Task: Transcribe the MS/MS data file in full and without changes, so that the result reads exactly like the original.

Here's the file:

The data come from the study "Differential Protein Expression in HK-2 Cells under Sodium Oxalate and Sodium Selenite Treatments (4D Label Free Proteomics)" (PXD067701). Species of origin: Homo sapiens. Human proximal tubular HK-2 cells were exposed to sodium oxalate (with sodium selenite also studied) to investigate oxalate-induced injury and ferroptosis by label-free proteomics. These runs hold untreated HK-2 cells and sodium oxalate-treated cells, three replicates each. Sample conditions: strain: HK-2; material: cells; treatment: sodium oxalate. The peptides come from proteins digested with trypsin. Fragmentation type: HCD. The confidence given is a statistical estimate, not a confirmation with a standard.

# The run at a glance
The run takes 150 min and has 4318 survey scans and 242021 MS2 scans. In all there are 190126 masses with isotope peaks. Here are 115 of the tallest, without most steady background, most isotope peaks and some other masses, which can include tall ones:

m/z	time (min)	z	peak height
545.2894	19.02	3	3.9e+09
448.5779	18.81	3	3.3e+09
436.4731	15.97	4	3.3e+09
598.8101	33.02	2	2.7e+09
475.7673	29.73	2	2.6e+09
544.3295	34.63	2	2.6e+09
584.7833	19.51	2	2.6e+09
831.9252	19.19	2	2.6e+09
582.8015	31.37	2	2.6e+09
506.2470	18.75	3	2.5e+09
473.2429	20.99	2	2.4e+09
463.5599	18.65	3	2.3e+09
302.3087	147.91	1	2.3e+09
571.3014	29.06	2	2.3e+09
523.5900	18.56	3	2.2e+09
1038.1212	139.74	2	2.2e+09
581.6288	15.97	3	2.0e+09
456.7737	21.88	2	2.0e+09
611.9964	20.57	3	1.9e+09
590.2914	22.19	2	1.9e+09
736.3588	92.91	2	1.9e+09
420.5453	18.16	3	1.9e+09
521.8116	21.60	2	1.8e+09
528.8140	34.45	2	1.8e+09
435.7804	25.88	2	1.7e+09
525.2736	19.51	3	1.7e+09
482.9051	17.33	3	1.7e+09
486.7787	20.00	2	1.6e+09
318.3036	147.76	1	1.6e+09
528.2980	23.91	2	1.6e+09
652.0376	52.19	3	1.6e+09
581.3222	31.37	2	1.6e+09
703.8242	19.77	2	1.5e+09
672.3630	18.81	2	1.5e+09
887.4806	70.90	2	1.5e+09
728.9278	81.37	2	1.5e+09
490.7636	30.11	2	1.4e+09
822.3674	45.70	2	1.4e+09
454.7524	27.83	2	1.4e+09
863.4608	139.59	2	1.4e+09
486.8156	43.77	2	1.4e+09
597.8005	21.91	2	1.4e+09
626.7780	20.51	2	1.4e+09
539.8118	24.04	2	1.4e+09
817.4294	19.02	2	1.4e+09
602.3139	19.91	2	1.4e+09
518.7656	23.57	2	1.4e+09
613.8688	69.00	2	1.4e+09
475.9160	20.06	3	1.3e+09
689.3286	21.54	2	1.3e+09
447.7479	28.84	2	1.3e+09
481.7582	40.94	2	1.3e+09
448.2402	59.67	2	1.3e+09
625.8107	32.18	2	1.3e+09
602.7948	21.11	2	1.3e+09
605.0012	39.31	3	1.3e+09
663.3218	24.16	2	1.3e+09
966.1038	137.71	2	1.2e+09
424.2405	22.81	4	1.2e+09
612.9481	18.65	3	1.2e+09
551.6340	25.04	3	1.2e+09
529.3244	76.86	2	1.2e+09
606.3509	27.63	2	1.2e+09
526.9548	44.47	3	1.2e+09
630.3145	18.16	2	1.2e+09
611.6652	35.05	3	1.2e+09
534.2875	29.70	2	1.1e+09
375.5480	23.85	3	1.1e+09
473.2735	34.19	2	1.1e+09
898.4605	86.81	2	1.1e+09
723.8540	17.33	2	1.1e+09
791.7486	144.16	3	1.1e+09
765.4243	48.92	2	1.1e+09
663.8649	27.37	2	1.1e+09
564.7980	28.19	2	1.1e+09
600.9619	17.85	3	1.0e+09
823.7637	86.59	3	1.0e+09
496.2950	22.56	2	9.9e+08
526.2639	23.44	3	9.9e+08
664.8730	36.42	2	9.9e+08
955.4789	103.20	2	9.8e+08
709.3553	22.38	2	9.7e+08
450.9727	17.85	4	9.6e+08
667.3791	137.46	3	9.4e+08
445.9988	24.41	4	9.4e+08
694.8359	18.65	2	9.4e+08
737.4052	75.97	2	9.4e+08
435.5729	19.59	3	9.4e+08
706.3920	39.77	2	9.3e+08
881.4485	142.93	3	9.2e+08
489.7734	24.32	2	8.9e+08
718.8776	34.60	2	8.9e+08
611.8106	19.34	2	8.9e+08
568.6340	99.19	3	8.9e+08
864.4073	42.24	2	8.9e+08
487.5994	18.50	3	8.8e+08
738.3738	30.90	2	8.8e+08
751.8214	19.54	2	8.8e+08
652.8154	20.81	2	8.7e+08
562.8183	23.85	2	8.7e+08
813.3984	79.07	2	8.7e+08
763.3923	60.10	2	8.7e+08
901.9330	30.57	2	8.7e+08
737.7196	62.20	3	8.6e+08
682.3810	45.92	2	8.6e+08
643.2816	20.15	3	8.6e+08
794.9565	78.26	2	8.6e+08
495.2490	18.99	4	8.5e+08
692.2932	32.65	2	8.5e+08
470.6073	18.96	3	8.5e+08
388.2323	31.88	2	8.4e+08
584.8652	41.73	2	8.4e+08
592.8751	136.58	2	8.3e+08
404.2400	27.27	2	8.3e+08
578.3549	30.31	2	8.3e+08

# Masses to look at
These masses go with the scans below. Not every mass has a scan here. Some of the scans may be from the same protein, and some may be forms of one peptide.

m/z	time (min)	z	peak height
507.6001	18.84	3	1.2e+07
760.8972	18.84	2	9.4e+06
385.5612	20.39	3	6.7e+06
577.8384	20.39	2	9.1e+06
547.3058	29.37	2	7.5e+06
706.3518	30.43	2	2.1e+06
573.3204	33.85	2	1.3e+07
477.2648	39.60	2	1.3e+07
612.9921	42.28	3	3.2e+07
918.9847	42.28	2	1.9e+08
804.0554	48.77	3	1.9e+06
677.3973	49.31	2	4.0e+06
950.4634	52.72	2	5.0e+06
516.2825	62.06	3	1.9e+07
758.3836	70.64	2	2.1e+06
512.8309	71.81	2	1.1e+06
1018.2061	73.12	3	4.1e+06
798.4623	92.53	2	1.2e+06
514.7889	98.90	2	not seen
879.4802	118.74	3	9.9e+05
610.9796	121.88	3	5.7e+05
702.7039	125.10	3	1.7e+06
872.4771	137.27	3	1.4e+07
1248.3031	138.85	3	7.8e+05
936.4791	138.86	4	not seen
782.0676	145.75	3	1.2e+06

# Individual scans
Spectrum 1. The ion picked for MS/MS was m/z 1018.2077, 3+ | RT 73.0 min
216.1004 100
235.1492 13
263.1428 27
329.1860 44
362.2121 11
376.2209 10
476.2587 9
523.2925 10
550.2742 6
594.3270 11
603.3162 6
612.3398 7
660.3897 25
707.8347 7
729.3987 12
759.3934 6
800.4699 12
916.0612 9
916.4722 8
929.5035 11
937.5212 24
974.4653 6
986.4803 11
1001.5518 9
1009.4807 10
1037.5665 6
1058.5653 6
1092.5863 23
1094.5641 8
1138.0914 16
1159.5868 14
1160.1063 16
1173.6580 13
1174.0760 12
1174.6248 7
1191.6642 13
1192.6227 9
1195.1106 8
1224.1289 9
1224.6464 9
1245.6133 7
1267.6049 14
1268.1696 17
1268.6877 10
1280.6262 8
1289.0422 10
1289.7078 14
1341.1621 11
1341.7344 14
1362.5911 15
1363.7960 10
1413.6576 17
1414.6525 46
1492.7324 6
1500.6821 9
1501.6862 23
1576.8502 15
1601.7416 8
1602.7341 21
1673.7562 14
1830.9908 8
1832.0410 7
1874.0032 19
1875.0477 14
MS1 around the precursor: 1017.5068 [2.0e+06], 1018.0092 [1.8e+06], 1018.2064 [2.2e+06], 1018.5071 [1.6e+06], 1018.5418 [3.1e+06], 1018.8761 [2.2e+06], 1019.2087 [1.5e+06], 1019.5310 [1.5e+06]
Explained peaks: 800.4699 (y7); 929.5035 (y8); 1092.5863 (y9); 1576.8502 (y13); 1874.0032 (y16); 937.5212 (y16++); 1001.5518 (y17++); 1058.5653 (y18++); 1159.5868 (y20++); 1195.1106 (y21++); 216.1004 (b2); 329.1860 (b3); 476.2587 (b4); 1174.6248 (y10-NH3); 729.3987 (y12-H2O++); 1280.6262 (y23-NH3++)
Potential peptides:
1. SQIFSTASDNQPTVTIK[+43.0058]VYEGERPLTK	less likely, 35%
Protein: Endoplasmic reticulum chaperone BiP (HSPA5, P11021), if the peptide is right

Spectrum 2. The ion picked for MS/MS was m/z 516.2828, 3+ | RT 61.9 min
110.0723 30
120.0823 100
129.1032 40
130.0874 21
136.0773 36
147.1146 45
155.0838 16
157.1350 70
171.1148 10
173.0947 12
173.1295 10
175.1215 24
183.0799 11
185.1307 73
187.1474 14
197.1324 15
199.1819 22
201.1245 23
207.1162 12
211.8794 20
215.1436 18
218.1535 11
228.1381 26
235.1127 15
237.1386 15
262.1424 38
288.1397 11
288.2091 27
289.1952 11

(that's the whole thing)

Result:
The data come from the study "Differential Protein Expression in HK-2 Cells under Sodium Oxalate and Sodium Selenite Treatments (4D Label Free Proteomics)" (PXD067701). Species of origin: Homo sapiens. Human proximal tubular HK-2 cells were exposed to sodium oxalate (with sodium selenite also studied) to investigate oxalate-induced injury and ferroptosis by label-free proteomics. These runs hold untreated HK-2 cells and sodium oxalate-treated cells, three replicates each. Sample conditions: strain: HK-2; material: cells; treatment: sodium oxalate. The peptides come from proteins digested with trypsin. Fragmentation type: HCD. The confidence given is a statistical estimate, not a confirmation with a standard.

# The run at a glance
The run takes 150 min and has 4318 survey scans and 242021 MS2 scans. In all there are 190126 masses with isotope peaks. Here are 115 of the tallest, without most steady background, most isotope peaks and some other masses, which can include tall ones:

m/z	time (min)	z	peak height
545.2894	19.02	3	3.9e+09
448.5779	18.81	3	3.3e+09
436.4731	15.97	4	3.3e+09
598.8101	33.02	2	2.7e+09
475.7673	29.73	2	2.6e+09
544.3295	34.63	2	2.6e+09
584.7833	19.51	2	2.6e+09
831.9252	19.19	2	2.6e+09
582.8015	31.37	2	2.6e+09
506.2470	18.75	3	2.5e+09
473.2429	20.99	2	2.4e+09
463.5599	18.65	3	2.3e+09
302.3087	147.91	1	2.3e+09
571.3014	29.06	2	2.3e+09
523.5900	18.56	3	2.2e+09
1038.1212	139.74	2	2.2e+09
581.6288	15.97	3	2.0e+09
456.7737	21.88	2	2.0e+09
611.9964	20.57	3	1.9e+09
590.2914	22.19	2	1.9e+09
736.3588	92.91	2	1.9e+09
420.5453	18.16	3	1.9e+09
521.8116	21.60	2	1.8e+09
528.8140	34.45	2	1.8e+09
435.7804	25.88	2	1.7e+09
525.2736	19.51	3	1.7e+09
482.9051	17.33	3	1.7e+09
486.7787	20.00	2	1.6e+09
318.3036	147.76	1	1.6e+09
528.2980	23.91	2	1.6e+09
652.0376	52.19	3	1.6e+09
581.3222	31.37	2	1.6e+09
703.8242	19.77	2	1.5e+09
672.3630	18.81	2	1.5e+09
887.4806	70.90	2	1.5e+09
728.9278	81.37	2	1.5e+09
490.7636	30.11	2	1.4e+09
822.3674	45.70	2	1.4e+09
454.7524	27.83	2	1.4e+09
863.4608	139.59	2	1.4e+09
486.8156	43.77	2	1.4e+09
597.8005	21.91	2	1.4e+09
626.7780	20.51	2	1.4e+09
539.8118	24.04	2	1.4e+09
817.4294	19.02	2	1.4e+09
602.3139	19.91	2	1.4e+09
518.7656	23.57	2	1.4e+09
613.8688	69.00	2	1.4e+09
475.9160	20.06	3	1.3e+09
689.3286	21.54	2	1.3e+09
447.7479	28.84	2	1.3e+09
481.7582	40.94	2	1.3e+09
448.2402	59.67	2	1.3e+09
625.8107	32.18	2	1.3e+09
602.7948	21.11	2	1.3e+09
605.0012	39.31	3	1.3e+09
663.3218	24.16	2	1.3e+09
966.1038	137.71	2	1.2e+09
424.2405	22.81	4	1.2e+09
612.9481	18.65	3	1.2e+09
551.6340	25.04	3	1.2e+09
529.3244	76.86	2	1.2e+09
606.3509	27.63	2	1.2e+09
526.9548	44.47	3	1.2e+09
630.3145	18.16	2	1.2e+09
611.6652	35.05	3	1.2e+09
534.2875	29.70	2	1.1e+09
375.5480	23.85	3	1.1e+09
473.2735	34.19	2	1.1e+09
898.4605	86.81	2	1.1e+09
723.8540	17.33	2	1.1e+09
791.7486	144.16	3	1.1e+09
765.4243	48.92	2	1.1e+09
663.8649	27.37	2	1.1e+09
564.7980	28.19	2	1.1e+09
600.9619	17.85	3	1.0e+09
823.7637	86.59	3	1.0e+09
496.2950	22.56	2	9.9e+08
526.2639	23.44	3	9.9e+08
664.8730	36.42	2	9.9e+08
955.4789	103.20	2	9.8e+08
709.3553	22.38	2	9.7e+08
450.9727	17.85	4	9.6e+08
667.3791	137.46	3	9.4e+08
445.9988	24.41	4	9.4e+08
694.8359	18.65	2	9.4e+08
737.4052	75.97	2	9.4e+08
435.5729	19.59	3	9.4e+08
706.3920	39.77	2	9.3e+08
881.4485	142.93	3	9.2e+08
489.7734	24.32	2	8.9e+08
718.8776	34.60	2	8.9e+08
611.8106	19.34	2	8.9e+08
568.6340	99.19	3	8.9e+08
864.4073	42.24	2	8.9e+08
487.5994	18.50	3	8.8e+08
738.3738	30.90	2	8.8e+08
751.8214	19.54	2	8.8e+08
652.8154	20.81	2	8.7e+08
562.8183	23.85	2	8.7e+08
813.3984	79.07	2	8.7e+08
763.3923	60.10	2	8.7e+08
901.9330	30.57	2	8.7e+08
737.7196	62.20	3	8.6e+08
682.3810	45.92	2	8.6e+08
643.2816	20.15	3	8.6e+08
794.9565	78.26	2	8.6e+08
495.2490	18.99	4	8.5e+08
692.2932	32.65	2	8.5e+08
470.6073	18.96	3	8.5e+08
388.2323	31.88	2	8.4e+08
584.8652	41.73	2	8.4e+08
592.8751	136.58	2	8.3e+08
404.2400	27.27	2	8.3e+08
578.3549	30.31	2	8.3e+08

# Masses to look at
These masses go with the scans below. Not every mass has a scan here. Some of the scans may be from the same protein, and some may be forms of one peptide.

m/z	time (min)	z	peak height
507.6001	18.84	3	1.2e+07
760.8972	18.84	2	9.4e+06
385.5612	20.39	3	6.7e+06
577.8384	20.39	2	9.1e+06
547.3058	29.37	2	7.5e+06
706.3518	30.43	2	2.1e+06
573.3204	33.85	2	1.3e+07
477.2648	39.60	2	1.3e+07
612.9921	42.28	3	3.2e+07
918.9847	42.28	2	1.9e+08
804.0554	48.77	3	1.9e+06
677.3973	49.31	2	4.0e+06
950.4634	52.72	2	5.0e+06
516.2825	62.06	3	1.9e+07
758.3836	70.64	2	2.1e+06
512.8309	71.81	2	1.1e+06
1018.2061	73.12	3	4.1e+06
798.4623	92.53	2	1.2e+06
514.7889	98.90	2	not seen
879.4802	118.74	3	9.9e+05
610.9796	121.88	3	5.7e+05
702.7039	125.10	3	1.7e+06
872.4771	137.27	3	1.4e+07
1248.3031	138.85	3	7.8e+05
936.4791	138.86	4	not seen
782.0676	145.75	3	1.2e+06

# Individual scans
Spectrum 1. The ion picked for MS/MS was m/z 1018.2077, 3+ | RT 73.0 min
216.1004 100
235.1492 13
263.1428 27
329.1860 44
362.2121 11
376.2209 10
476.2587 9
523.2925 10
550.2742 6
594.3270 11
603.3162 6
612.3398 7
660.3897 25
707.8347 7
729.3987 12
759.3934 6
800.4699 12
916.0612 9
916.4722 8
929.5035 11
937.5212 24
974.4653 6
986.4803 11
1001.5518 9
1009.4807 10
1037.5665 6
1058.5653 6
1092.5863 23
1094.5641 8
1138.0914 16
1159.5868 14
1160.1063 16
1173.6580 13
1174.0760 12
1174.6248 7
1191.6642 13
1192.6227 9
1195.1106 8
1224.1289 9
1224.6464 9
1245.6133 7
1267.6049 14
1268.1696 17
1268.6877 10
1280.6262 8
1289.0422 10
1289.7078 14
1341.1621 11
1341.7344 14
1362.5911 15
1363.7960 10
1413.6576 17
1414.6525 46
1492.7324 6
1500.6821 9
1501.6862 23
1576.8502 15
1601.7416 8
1602.7341 21
1673.7562 14
1830.9908 8
1832.0410 7
1874.0032 19
1875.0477 14
MS1 around the precursor: 1017.5068 [2.0e+06], 1018.0092 [1.8e+06], 1018.2064 [2.2e+06], 1018.5071 [1.6e+06], 1018.5418 [3.1e+06], 1018.8761 [2.2e+06], 1019.2087 [1.5e+06], 1019.5310 [1.5e+06]
Explained peaks: 800.4699 (y7); 929.5035 (y8); 1092.5863 (y9); 1576.8502 (y13); 1874.0032 (y16); 937.5212 (y16++); 1001.5518 (y17++); 1058.5653 (y18++); 1159.5868 (y20++); 1195.1106 (y21++); 216.1004 (b2); 329.1860 (b3); 476.2587 (b4); 1174.6248 (y10-NH3); 729.3987 (y12-H2O++); 1280.6262 (y23-NH3++)
Potential peptides:
1. SQIFSTASDNQPTVTIK[+43.0058]VYEGERPLTK	less likely, 35%
Protein: Endoplasmic reticulum chaperone BiP (HSPA5, P11021), if the peptide is right

Spectrum 2. The ion picked for MS/MS was m/z 516.2828, 3+ | RT 61.9 min
110.0723 30
120.0823 100
129.1032 40
130.0874 21
136.0773 36
147.1146 45
155.0838 16
157.1350 70
171.1148 10
173.0947 12
173.1295 10
175.1215 24
183.0799 11
185.1307 73
187.1474 14
197.1324 15
199.1819 22
201.1245 23
207.1162 12
211.8794 20
215.1436 18
218.1535 11
228.1381 26
235.1127 15
237.1386 15
262.1424 38
288.1397 11
288.2091 27
289.1952 11